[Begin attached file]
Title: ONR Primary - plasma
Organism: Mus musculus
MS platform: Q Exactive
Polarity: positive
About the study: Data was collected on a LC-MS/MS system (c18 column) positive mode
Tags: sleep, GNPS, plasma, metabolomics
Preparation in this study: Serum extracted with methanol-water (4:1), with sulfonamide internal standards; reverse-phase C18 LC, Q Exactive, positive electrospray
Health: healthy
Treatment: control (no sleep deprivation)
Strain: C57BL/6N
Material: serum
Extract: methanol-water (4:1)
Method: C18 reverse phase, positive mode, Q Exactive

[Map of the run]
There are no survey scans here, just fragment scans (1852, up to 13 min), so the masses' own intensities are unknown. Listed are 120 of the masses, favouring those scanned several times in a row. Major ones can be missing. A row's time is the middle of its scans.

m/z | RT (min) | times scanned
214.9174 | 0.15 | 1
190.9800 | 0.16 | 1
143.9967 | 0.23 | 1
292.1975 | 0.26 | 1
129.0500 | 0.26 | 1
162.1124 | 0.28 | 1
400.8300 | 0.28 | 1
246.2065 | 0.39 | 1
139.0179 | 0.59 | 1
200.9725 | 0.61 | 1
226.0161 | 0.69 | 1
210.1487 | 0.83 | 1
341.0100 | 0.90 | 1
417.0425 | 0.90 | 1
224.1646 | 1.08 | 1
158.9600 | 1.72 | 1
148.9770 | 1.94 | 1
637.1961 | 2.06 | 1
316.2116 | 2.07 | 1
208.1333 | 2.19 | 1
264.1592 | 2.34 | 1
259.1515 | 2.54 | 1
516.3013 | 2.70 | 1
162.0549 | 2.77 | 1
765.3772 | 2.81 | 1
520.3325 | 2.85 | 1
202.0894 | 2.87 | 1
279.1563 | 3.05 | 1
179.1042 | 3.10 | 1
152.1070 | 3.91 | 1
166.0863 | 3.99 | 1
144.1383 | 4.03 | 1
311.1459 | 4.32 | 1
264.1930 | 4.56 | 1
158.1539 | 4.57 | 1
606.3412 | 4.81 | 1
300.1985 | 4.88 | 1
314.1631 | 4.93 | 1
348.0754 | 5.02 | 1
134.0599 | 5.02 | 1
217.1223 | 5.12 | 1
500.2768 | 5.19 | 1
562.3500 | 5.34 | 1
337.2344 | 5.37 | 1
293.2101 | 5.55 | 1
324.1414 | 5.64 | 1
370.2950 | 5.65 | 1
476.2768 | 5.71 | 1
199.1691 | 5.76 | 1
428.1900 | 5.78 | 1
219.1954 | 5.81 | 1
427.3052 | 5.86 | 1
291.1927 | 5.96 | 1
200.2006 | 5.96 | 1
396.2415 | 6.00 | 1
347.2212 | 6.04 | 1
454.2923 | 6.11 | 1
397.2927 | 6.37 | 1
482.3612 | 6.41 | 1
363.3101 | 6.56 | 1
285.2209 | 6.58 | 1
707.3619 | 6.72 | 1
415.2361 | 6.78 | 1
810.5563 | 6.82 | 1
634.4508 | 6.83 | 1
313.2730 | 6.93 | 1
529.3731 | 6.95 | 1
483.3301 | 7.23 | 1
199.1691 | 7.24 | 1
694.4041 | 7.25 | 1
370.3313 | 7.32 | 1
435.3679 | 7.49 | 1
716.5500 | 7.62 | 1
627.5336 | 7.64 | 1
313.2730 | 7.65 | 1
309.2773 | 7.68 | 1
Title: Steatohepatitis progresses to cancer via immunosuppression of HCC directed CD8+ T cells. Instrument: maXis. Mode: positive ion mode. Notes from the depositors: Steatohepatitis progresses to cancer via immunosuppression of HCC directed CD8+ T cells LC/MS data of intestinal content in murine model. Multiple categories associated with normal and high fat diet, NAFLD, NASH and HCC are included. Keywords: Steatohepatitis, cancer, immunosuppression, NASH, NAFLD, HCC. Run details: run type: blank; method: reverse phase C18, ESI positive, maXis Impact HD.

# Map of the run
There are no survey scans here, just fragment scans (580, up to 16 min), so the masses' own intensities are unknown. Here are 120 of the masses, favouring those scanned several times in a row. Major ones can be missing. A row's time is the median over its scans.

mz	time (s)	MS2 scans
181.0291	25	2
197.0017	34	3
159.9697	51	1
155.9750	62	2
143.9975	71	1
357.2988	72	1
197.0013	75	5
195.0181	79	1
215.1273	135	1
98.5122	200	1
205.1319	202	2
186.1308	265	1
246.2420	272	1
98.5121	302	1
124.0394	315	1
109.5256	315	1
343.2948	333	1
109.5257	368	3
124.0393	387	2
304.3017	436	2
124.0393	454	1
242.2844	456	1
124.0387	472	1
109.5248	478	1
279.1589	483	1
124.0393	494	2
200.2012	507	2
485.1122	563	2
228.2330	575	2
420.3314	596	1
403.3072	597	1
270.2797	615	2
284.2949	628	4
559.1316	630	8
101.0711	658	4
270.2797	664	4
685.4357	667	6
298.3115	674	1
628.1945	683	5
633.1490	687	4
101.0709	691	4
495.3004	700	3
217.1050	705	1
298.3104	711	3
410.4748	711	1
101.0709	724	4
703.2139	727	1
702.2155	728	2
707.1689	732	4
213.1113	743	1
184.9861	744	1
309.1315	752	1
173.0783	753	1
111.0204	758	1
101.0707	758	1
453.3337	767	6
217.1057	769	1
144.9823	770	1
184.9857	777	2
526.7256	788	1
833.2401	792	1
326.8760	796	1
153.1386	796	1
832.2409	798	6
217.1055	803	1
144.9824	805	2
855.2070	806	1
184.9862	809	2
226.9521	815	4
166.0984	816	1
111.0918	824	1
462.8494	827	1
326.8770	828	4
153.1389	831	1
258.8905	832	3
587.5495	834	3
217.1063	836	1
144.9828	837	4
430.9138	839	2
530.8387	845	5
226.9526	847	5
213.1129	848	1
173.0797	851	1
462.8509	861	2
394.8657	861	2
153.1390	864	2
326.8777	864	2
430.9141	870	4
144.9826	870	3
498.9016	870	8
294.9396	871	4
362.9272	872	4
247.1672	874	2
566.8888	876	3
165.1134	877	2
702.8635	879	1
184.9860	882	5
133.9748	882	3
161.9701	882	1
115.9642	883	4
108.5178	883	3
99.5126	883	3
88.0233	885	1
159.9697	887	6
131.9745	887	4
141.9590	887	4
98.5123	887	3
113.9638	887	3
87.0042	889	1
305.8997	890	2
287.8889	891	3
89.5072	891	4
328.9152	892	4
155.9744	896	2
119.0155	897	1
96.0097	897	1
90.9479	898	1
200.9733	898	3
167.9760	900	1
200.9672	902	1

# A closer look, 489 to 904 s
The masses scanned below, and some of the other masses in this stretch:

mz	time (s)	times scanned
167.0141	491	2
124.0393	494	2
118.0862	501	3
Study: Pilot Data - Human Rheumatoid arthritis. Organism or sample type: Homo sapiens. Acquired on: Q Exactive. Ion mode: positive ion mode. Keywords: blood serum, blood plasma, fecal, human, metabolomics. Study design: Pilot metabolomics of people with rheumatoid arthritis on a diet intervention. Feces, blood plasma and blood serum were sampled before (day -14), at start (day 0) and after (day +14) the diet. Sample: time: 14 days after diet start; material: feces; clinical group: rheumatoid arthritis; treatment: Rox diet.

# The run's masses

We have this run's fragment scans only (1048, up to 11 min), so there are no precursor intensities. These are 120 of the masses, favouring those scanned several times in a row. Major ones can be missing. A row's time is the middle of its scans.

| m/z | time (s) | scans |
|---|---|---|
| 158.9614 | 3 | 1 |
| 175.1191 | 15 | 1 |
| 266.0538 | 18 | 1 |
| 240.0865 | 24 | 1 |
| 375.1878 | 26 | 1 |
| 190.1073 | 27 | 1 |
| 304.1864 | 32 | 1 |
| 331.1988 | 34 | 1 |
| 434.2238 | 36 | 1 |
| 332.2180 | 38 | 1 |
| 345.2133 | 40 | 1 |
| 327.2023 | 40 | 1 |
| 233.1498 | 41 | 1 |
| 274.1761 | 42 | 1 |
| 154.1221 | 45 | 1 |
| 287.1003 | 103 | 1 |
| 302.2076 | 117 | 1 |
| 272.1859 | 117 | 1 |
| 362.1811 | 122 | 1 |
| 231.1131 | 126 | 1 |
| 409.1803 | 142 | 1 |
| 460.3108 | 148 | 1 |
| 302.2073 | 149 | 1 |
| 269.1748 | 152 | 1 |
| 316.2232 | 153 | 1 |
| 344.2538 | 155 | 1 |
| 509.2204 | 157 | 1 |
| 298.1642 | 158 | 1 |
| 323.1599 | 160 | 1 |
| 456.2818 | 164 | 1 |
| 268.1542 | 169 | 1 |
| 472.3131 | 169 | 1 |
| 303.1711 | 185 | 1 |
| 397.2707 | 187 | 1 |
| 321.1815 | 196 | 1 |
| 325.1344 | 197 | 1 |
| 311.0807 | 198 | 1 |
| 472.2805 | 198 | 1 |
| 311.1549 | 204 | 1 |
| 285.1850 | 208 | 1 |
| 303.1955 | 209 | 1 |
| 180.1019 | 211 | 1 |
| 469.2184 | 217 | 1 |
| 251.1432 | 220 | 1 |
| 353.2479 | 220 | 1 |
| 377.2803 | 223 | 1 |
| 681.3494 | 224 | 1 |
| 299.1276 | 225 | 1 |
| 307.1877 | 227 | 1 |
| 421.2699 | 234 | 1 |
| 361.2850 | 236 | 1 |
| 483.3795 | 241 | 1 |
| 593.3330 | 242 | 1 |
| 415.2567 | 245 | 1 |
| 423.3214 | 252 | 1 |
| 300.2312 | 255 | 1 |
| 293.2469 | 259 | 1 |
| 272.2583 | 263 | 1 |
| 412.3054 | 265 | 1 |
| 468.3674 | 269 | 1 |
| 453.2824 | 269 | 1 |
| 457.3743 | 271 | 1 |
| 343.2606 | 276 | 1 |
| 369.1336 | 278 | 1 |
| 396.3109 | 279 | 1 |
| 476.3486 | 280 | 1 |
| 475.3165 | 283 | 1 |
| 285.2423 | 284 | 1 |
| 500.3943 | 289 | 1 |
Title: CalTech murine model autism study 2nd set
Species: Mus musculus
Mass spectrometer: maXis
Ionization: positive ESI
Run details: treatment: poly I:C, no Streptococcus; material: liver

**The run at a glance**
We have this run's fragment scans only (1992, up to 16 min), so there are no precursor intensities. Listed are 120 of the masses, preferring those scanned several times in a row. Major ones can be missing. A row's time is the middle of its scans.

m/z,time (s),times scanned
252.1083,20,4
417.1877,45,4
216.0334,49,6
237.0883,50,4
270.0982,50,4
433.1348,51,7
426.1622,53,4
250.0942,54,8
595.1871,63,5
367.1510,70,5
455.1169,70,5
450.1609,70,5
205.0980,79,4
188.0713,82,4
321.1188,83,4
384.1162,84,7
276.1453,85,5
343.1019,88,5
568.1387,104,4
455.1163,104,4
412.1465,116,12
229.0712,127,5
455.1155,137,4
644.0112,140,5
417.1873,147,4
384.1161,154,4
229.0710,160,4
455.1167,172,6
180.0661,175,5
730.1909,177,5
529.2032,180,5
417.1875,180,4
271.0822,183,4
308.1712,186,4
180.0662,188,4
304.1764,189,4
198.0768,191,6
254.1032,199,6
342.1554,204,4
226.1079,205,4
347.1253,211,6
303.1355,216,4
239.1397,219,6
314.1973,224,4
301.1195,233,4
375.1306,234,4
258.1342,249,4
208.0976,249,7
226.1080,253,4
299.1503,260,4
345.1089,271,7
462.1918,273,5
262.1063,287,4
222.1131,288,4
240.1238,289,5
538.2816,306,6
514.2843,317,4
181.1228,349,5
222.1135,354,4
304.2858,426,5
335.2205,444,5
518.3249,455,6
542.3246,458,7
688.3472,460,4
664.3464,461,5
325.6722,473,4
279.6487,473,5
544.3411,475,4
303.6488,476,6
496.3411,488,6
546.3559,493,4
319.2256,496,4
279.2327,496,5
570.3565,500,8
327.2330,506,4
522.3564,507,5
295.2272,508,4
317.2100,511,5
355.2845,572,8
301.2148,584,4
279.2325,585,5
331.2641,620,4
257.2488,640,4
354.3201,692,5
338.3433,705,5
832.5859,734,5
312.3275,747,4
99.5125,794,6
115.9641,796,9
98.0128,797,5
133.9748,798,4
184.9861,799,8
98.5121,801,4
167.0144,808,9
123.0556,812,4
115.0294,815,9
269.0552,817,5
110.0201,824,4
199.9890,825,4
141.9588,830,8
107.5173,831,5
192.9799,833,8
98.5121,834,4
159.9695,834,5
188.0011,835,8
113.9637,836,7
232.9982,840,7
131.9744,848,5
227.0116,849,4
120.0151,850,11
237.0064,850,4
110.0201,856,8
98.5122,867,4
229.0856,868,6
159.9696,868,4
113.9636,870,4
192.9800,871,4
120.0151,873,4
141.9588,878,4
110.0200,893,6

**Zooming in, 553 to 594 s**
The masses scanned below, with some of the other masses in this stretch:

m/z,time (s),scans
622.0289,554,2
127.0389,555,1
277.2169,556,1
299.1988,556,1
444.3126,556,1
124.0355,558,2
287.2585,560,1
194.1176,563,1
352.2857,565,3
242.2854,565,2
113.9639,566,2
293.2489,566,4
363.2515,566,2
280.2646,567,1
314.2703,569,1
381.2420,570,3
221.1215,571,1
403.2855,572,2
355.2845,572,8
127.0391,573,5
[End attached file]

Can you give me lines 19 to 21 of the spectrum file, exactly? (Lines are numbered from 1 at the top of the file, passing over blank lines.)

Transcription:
143.9967 | 0.23 | 1
292.1975 | 0.26 | 1
129.0500 | 0.26 | 1